If the cinematic stylings, visual polish and clear intention behind FORM’s design is any indication, than you can color us excited for more information on Twilight Path.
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While there’s still not much out there yet about the game, we found this quick blurb in the description of the teaser trailer.
Use your wits to solve puzzles, restore ruined structures, open sealed passageways, and rescue a host of magical creatures from danger
Explore a gorgeous and vibrant world, only possible in virtual reality
Brass Tactics (2018) is a node-based real-time strategy game that comes with a bit of a pedigree. Created by Hidden Path Entertainment, the minds behind the Defense Grid franchise and Age of Empires II, you’ll probably enter the world of Brass Tactics like many others – dropping in after getting your fill of the free-to-play multiplayer demo Brass Tactics: Arena. What you see in Arena is basically what you get in the full version, save the game’s 20 maps, campaign mode, and 3 AI to play against.
Your tiny table-top army is essentially composed of a balanced selection of 12 unit classes, each with their own upgrade tracks that can render them with different abilities such flame add-ons, durability, and rush ability. Upgrades are only obtained during the match in question, so the only difference between a newcomer and an RTS monster is the player’s familiarity with the mechanics and maps. There’s a pretty cool variety of units, from weakling warriors to flying units like mechanical dragons. My favorite without question is the dual hammer-wielding Titans, who lurch towards targets and basically wreck the shit out of everything on land.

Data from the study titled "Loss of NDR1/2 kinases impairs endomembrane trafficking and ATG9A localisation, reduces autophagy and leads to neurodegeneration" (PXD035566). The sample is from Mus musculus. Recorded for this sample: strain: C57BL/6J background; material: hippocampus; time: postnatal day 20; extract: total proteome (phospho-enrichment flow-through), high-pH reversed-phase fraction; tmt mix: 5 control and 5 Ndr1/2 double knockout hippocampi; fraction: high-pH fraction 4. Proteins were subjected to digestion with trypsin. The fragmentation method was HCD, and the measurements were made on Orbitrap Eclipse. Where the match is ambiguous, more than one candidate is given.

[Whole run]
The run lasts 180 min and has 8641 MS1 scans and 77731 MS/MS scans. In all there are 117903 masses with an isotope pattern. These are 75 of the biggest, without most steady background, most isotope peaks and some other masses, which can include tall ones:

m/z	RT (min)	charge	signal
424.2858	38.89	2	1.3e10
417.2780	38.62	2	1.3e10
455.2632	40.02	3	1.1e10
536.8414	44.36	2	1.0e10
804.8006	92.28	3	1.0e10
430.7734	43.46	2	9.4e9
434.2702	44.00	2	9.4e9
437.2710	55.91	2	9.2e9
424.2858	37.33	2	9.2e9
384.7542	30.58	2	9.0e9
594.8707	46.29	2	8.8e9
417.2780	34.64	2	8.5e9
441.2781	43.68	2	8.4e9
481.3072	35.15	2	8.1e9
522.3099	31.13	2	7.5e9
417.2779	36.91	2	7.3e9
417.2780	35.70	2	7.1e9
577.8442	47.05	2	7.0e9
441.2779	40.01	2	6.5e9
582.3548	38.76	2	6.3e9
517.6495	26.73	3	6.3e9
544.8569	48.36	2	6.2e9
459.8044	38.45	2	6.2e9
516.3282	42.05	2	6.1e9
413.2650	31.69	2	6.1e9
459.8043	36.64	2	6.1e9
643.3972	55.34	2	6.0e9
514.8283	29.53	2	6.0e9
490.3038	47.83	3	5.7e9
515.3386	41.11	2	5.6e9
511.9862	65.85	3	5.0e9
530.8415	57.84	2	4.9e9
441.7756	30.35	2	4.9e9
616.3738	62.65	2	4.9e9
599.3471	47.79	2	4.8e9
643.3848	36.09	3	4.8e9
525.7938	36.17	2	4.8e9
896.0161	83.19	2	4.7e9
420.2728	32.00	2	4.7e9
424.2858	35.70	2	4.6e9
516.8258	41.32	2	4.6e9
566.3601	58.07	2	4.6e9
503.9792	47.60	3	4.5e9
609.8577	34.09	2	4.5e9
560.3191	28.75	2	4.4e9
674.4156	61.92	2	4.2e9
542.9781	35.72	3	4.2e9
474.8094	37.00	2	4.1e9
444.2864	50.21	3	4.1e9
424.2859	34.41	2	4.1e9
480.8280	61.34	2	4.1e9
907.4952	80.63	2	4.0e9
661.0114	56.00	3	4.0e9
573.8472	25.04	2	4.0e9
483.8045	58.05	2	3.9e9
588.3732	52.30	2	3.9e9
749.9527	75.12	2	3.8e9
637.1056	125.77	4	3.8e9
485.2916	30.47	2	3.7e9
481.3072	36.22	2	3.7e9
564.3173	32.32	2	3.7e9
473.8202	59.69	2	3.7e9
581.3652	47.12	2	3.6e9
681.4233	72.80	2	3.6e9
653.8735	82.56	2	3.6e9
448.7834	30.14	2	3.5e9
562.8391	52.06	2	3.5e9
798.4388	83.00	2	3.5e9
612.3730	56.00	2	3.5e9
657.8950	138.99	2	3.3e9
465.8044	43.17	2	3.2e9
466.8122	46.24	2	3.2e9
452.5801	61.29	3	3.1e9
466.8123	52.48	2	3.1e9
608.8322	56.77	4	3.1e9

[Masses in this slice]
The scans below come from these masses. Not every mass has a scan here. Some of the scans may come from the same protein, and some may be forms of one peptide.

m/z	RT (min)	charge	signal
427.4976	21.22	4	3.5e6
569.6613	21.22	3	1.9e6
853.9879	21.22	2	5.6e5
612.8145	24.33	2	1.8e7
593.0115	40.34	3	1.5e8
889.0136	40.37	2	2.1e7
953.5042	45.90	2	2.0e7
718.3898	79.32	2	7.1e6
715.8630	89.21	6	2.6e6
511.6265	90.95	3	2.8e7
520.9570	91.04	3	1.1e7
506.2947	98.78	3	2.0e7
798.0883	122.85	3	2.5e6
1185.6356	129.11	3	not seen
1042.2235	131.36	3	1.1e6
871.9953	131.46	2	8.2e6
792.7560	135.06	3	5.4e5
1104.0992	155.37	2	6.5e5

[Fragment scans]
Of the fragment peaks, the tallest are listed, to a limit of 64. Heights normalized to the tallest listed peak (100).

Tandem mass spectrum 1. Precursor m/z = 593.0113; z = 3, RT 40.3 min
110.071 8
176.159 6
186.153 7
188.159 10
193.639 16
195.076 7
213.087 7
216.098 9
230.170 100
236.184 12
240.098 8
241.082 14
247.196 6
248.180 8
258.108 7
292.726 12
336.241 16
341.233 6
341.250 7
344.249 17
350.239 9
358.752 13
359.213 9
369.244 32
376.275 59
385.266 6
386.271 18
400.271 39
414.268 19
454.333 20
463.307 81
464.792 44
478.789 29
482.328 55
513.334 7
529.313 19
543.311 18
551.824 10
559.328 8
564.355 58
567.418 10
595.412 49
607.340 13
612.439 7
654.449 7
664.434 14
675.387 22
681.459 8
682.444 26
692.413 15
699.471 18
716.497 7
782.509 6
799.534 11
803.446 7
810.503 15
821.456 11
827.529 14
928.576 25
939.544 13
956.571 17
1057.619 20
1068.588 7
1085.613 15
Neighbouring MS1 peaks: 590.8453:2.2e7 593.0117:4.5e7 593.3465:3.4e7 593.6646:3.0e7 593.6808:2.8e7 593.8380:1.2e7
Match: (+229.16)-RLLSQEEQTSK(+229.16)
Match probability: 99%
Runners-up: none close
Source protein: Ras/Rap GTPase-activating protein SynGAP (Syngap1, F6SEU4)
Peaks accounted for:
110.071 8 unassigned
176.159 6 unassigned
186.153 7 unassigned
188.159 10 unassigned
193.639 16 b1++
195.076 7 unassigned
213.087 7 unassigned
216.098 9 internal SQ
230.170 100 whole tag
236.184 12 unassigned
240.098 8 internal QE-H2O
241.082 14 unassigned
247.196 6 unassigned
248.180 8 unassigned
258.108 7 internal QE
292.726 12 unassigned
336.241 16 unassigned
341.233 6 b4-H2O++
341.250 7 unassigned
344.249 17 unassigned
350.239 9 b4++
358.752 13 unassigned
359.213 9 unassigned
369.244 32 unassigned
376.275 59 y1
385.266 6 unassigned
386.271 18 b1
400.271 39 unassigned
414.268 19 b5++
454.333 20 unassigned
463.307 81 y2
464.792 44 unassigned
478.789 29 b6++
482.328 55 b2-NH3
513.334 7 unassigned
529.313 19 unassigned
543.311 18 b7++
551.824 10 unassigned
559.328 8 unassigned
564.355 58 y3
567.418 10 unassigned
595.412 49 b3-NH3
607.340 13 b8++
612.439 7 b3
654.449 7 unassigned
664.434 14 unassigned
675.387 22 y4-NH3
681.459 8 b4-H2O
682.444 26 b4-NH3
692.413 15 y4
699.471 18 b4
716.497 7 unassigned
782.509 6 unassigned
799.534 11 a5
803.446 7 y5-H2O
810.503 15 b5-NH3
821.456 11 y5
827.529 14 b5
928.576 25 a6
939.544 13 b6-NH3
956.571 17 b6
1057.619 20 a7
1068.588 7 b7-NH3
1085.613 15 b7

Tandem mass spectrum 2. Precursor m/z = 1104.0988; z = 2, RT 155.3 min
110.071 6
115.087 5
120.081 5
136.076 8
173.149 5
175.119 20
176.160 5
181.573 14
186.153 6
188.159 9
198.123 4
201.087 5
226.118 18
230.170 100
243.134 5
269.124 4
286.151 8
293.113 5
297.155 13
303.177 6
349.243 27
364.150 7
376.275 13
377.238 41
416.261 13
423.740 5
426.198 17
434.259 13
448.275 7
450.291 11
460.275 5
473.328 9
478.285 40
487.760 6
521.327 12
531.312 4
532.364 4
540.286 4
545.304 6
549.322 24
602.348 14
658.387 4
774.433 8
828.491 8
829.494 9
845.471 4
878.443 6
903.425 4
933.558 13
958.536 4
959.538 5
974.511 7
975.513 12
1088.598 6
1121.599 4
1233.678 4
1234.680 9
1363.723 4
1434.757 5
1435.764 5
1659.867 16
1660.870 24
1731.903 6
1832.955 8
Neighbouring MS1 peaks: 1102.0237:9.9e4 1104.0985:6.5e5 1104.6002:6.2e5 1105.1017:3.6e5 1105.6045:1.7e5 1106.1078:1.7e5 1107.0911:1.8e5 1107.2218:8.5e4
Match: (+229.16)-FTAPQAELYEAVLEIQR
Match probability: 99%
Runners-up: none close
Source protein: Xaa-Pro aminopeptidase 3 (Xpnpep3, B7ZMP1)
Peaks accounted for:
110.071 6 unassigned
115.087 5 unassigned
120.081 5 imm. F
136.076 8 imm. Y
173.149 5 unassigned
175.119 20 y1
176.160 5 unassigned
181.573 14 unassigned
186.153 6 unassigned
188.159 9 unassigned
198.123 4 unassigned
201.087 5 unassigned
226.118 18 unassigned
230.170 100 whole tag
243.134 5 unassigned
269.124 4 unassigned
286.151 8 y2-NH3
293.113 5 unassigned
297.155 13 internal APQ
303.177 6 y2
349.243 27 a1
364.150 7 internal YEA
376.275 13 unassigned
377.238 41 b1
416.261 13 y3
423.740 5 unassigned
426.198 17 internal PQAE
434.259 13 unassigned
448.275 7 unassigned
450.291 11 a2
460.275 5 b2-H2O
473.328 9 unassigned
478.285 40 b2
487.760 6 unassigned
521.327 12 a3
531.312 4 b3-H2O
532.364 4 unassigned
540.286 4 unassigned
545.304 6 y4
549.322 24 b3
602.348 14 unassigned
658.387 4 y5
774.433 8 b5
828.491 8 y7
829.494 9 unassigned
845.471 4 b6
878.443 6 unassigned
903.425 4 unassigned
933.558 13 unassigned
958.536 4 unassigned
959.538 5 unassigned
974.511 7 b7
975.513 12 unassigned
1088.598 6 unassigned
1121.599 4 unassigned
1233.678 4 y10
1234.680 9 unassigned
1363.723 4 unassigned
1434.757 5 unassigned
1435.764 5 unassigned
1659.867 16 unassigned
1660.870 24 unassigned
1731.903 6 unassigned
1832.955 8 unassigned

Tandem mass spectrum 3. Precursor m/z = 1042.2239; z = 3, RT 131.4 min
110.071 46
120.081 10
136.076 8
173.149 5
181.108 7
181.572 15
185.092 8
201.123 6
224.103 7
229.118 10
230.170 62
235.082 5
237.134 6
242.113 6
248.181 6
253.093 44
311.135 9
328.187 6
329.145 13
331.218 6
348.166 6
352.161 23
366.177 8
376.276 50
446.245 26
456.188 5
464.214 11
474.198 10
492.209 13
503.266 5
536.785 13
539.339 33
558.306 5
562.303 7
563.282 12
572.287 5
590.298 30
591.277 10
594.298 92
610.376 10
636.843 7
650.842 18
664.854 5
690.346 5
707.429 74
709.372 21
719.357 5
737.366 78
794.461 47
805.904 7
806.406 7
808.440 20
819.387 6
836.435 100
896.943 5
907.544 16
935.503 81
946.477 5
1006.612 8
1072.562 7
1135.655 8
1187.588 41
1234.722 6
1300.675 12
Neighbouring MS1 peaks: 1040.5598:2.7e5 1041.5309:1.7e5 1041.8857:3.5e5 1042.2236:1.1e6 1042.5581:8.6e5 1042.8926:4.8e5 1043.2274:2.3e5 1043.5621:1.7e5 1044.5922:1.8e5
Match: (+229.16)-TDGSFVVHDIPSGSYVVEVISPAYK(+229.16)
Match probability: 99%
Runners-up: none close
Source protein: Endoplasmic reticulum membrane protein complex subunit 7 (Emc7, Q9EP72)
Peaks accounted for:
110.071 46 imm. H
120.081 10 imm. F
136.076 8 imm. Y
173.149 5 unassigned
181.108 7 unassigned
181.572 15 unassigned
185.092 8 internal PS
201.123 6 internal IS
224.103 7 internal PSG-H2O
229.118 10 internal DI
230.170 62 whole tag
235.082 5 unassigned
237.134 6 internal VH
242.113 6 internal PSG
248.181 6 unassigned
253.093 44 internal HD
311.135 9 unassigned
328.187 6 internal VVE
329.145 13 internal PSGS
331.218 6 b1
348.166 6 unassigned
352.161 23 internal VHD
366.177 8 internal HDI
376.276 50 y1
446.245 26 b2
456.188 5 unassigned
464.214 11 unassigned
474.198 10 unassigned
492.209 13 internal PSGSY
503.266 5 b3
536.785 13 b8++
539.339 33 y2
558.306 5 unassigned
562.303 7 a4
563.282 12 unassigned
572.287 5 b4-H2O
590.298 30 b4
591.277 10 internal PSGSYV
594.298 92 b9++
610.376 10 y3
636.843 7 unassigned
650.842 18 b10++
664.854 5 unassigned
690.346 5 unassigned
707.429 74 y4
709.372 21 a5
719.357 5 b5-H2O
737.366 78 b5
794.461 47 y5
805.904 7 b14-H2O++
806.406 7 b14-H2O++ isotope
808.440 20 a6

Like many RTSs, there are two fundamental currencies in the world, which in Brass Tactics’ case is jewels and ore. Jewels are obtained at special jewel mines scattered on both sides of the map, and are used to buy buildings, make upgrades and train some of the more destructive and expensive units. Ore, which is collected at miner, is instead used for training all units.
Because it’s node-based, you have to first conquer an area by placing a land unit in the predefined zone, which then gives you access to build on whatever nodes the area may hold – usually just one or two slots to build buildings. One or two additional slots are typically available for a turret in each node area.
Directing units is painfully simple. A full activation of Touch’s trigger gives you the ability to highlight any or all units by waving your hand over them. A half pull of the trigger will allow you direct individual unit clusters, something I found took getting used to, but some became very intuitive once I did.
image captured by Road to VR
image captured by Road to VR